by Jonathan Decker
On Thursday, the House of Representatives passed a new budget agreement that would explode federal spending by an additional $320 billion over two years in a bipartisan vote. Most disappointingly, the budget deal really amounts to the final nail in the coffin repealing “sequestration” — the hard fought (yet entirely non-draconian) spending restraint won by the the Tea Party during the Obama-era — by kicking the spending caps all the way out to 2028 and 2029 where, the safe money says, they will be ignored again.
The deal was reportedly brokered by Treasury Secretary Steve Mnuchin and Speaker Nancy Pelosi. Next time around, President Trump may want to consider a different lead negotiator. While some Republicans are celebrating the fact that the budget includes more military spending and amounts to less than the spending increases Pelosi reportedly asked for, $320 billion in new spending over two years with the only notional “pay-fors” being customs user fee increases is super swampy. With a Republican president and Republican-controlled Senate, are we really supposed to believe any spending restraint offsets were unachievable? It seems clear that conservatives folded their hands too soon.
I get it, cutting spending is tough. That’s not what Congress does. Sequestration was only enacted in the first place because it was triggered by failed negotiations at a larger budget agreement…meaning Congress was dragged into it kicking and screaming (and they began to undermine its spending restraint soon after passage, so the cap-busting certainly predates Trump). But we expect better of Republican leadership than this budget — and voters aren’t going to be super jazzed about rewarding their bad behavior.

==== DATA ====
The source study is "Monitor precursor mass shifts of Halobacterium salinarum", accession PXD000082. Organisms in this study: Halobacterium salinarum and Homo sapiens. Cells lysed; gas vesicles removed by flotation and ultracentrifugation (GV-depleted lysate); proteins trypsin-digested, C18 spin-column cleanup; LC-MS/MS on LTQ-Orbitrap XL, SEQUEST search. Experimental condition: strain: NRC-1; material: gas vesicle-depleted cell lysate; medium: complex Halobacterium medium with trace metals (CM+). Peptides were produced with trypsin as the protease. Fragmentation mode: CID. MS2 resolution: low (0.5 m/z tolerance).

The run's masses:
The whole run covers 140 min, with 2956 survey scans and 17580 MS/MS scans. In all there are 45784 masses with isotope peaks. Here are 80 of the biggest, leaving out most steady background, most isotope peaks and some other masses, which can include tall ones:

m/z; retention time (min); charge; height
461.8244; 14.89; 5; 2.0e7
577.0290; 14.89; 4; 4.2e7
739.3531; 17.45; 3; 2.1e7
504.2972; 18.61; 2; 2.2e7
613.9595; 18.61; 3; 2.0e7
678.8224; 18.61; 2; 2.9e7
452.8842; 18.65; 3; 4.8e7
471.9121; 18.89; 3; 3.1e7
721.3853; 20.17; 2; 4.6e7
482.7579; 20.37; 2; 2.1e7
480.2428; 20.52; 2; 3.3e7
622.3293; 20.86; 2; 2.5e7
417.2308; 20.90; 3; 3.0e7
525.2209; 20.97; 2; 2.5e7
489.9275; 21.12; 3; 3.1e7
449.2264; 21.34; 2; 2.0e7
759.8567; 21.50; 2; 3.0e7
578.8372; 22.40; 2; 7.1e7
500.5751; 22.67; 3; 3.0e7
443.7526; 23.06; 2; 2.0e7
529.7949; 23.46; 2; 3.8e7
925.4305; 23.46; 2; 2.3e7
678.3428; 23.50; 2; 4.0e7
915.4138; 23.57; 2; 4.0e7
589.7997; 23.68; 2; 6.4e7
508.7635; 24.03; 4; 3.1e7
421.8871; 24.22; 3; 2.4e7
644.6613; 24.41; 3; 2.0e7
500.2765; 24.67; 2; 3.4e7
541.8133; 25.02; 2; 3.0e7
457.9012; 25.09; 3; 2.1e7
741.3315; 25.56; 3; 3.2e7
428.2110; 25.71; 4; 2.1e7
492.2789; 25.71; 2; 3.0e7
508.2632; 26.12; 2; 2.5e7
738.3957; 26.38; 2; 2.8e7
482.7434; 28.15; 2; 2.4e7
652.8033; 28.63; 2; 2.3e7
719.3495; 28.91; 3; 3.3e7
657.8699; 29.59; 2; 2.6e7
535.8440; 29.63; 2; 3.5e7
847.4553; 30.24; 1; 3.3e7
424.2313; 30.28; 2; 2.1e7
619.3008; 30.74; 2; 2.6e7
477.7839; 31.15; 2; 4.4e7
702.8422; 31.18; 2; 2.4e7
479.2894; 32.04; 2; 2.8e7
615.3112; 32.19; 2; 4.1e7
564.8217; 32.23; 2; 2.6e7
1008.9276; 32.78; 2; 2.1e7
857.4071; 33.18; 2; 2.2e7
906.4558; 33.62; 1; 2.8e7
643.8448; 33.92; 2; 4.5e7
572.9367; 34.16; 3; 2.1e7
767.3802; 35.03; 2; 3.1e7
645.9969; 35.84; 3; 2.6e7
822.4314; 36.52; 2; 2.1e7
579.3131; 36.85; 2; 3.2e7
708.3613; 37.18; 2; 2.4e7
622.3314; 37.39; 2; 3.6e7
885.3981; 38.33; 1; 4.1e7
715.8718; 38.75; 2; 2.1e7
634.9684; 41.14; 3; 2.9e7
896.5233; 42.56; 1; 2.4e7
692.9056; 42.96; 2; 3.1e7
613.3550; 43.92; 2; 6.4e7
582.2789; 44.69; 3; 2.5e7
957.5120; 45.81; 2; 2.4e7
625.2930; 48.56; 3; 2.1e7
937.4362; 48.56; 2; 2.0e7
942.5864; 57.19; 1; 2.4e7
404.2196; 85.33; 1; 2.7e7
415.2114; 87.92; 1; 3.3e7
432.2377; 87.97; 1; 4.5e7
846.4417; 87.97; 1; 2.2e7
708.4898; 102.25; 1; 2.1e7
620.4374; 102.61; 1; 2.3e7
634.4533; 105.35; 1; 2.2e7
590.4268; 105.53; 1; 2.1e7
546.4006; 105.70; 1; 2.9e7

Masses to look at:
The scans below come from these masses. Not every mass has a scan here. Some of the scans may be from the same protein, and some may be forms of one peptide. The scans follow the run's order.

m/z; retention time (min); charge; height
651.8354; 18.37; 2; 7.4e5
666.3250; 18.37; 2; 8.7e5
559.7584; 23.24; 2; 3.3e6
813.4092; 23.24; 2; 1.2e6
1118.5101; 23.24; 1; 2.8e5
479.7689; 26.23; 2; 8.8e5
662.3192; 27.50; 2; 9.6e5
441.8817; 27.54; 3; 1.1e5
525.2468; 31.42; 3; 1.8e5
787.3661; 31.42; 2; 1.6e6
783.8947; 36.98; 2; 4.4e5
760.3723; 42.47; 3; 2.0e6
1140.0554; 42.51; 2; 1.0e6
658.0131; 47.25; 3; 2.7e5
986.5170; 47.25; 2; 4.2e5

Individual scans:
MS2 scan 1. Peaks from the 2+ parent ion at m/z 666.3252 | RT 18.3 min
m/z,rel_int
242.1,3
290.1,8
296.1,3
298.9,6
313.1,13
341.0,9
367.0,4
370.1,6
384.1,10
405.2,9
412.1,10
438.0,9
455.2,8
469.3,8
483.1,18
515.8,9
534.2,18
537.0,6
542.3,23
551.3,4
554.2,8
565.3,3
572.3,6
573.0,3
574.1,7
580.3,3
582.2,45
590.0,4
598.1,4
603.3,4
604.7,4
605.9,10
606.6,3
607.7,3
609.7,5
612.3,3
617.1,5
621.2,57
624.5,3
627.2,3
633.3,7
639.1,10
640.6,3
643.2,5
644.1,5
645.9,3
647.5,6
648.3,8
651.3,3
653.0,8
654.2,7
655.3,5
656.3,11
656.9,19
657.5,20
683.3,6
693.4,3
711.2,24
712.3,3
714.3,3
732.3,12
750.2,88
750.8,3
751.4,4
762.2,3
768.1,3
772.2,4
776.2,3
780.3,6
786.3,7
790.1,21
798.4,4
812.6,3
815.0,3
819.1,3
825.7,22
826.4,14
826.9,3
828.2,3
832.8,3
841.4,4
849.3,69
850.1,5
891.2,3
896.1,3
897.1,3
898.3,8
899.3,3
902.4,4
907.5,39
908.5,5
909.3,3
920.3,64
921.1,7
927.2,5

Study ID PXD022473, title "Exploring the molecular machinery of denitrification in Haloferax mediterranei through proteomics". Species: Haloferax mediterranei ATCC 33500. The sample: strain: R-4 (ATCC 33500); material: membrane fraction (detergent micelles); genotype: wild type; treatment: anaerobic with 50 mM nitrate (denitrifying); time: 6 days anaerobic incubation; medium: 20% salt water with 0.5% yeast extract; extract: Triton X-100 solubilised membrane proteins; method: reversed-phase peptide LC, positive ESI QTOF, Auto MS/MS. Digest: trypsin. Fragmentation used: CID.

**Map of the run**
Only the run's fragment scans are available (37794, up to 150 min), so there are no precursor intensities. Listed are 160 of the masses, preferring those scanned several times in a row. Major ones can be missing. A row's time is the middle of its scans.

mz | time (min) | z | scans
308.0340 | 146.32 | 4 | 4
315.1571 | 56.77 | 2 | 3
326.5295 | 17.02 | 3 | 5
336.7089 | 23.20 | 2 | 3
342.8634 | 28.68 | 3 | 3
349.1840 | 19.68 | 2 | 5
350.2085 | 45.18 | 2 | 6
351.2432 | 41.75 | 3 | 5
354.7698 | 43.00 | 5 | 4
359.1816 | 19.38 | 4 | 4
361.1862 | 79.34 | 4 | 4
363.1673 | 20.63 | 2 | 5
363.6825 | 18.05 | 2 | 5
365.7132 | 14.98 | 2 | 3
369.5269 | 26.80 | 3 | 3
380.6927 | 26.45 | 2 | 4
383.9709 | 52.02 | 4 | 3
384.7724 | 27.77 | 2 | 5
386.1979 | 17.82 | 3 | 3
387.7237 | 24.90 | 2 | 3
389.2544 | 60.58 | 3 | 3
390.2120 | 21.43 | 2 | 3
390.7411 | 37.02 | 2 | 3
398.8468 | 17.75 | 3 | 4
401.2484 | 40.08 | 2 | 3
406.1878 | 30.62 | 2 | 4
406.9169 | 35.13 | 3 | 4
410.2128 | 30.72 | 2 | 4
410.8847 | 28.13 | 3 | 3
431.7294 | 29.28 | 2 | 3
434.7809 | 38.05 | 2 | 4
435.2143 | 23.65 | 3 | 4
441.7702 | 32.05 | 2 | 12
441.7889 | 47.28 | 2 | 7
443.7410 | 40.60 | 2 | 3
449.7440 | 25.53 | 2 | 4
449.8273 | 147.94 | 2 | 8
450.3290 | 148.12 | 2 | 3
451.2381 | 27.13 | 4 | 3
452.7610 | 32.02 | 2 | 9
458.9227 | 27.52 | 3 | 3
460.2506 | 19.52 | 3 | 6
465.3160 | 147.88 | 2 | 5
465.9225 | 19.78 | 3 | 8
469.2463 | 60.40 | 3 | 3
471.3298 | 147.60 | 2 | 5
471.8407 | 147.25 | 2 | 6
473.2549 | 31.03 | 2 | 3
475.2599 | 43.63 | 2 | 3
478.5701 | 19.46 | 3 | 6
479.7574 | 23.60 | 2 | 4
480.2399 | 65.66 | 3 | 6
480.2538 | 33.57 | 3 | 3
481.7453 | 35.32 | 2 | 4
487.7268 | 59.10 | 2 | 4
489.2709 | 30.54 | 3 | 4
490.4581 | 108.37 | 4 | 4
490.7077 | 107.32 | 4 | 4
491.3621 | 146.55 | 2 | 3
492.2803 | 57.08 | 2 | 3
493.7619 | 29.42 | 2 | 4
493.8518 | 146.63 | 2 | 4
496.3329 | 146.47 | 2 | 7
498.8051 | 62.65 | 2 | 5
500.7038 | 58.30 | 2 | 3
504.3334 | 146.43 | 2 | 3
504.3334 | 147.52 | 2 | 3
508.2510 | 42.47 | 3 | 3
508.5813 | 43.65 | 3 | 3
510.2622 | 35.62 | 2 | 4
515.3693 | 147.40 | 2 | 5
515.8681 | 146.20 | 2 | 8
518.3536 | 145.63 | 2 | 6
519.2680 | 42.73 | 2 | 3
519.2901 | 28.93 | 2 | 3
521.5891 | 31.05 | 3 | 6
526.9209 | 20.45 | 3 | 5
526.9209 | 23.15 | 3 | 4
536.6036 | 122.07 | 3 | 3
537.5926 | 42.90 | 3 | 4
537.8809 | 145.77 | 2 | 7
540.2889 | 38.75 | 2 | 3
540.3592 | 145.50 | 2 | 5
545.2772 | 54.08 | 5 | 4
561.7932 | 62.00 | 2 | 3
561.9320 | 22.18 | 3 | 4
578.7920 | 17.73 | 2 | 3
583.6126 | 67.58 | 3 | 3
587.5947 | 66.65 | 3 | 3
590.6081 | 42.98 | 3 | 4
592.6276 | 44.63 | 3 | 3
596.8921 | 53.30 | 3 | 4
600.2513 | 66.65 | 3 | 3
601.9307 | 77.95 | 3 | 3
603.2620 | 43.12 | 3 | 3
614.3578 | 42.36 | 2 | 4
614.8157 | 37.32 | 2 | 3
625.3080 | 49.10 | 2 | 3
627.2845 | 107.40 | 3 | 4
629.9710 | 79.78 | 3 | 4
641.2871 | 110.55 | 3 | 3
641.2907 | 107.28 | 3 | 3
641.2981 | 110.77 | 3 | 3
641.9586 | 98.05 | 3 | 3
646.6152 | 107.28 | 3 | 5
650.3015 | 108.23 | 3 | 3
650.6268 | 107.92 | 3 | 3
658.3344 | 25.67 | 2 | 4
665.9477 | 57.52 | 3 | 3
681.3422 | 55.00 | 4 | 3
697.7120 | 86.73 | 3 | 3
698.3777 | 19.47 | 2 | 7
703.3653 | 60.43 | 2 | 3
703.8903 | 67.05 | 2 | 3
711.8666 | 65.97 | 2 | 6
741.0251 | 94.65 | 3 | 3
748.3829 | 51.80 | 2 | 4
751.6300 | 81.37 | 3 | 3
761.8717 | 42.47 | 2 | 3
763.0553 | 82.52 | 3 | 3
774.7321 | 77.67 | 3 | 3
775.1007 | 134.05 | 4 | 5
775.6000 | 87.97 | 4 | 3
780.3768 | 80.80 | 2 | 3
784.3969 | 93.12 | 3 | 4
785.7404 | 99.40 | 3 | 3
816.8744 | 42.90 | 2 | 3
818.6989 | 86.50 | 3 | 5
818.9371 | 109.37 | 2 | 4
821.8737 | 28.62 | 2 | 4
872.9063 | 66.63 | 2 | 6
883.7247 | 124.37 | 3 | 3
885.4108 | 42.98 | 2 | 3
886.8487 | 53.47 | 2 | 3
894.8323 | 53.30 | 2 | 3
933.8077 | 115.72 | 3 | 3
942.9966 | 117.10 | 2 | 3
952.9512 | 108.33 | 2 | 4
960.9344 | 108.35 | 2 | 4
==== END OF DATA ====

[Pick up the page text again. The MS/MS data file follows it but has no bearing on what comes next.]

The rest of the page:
The budget agreement seems extra confusing given some previous conversations I’ve had with the administration. After President Trump signed the last budget-busting omnibus bill into law, a White House staffer told me Trump nearly instantly regretted his decision. I was told the President’s frustration vacillated from the overall spending of the bill to the fact that his priorities (the wall) were not funded. Trump will likely find this budget deal even more frustrating, as 2020 Democrats repeatedly hammer him over the rising deficit and attribute it to his tax cuts rather than Congress’s insatiable appetite for new spending.
To err on the side of optimism, meaningful spending restraint always struck me as a second-term priority for President Trump since, as mentioned before, it’s politically hard to do. That said, obliterating sequestration now gives us a worse baseline to start that conversation. In the budget battle, the swamp got a clean win. Republicans — you were elected to shrink government, not massively expand it.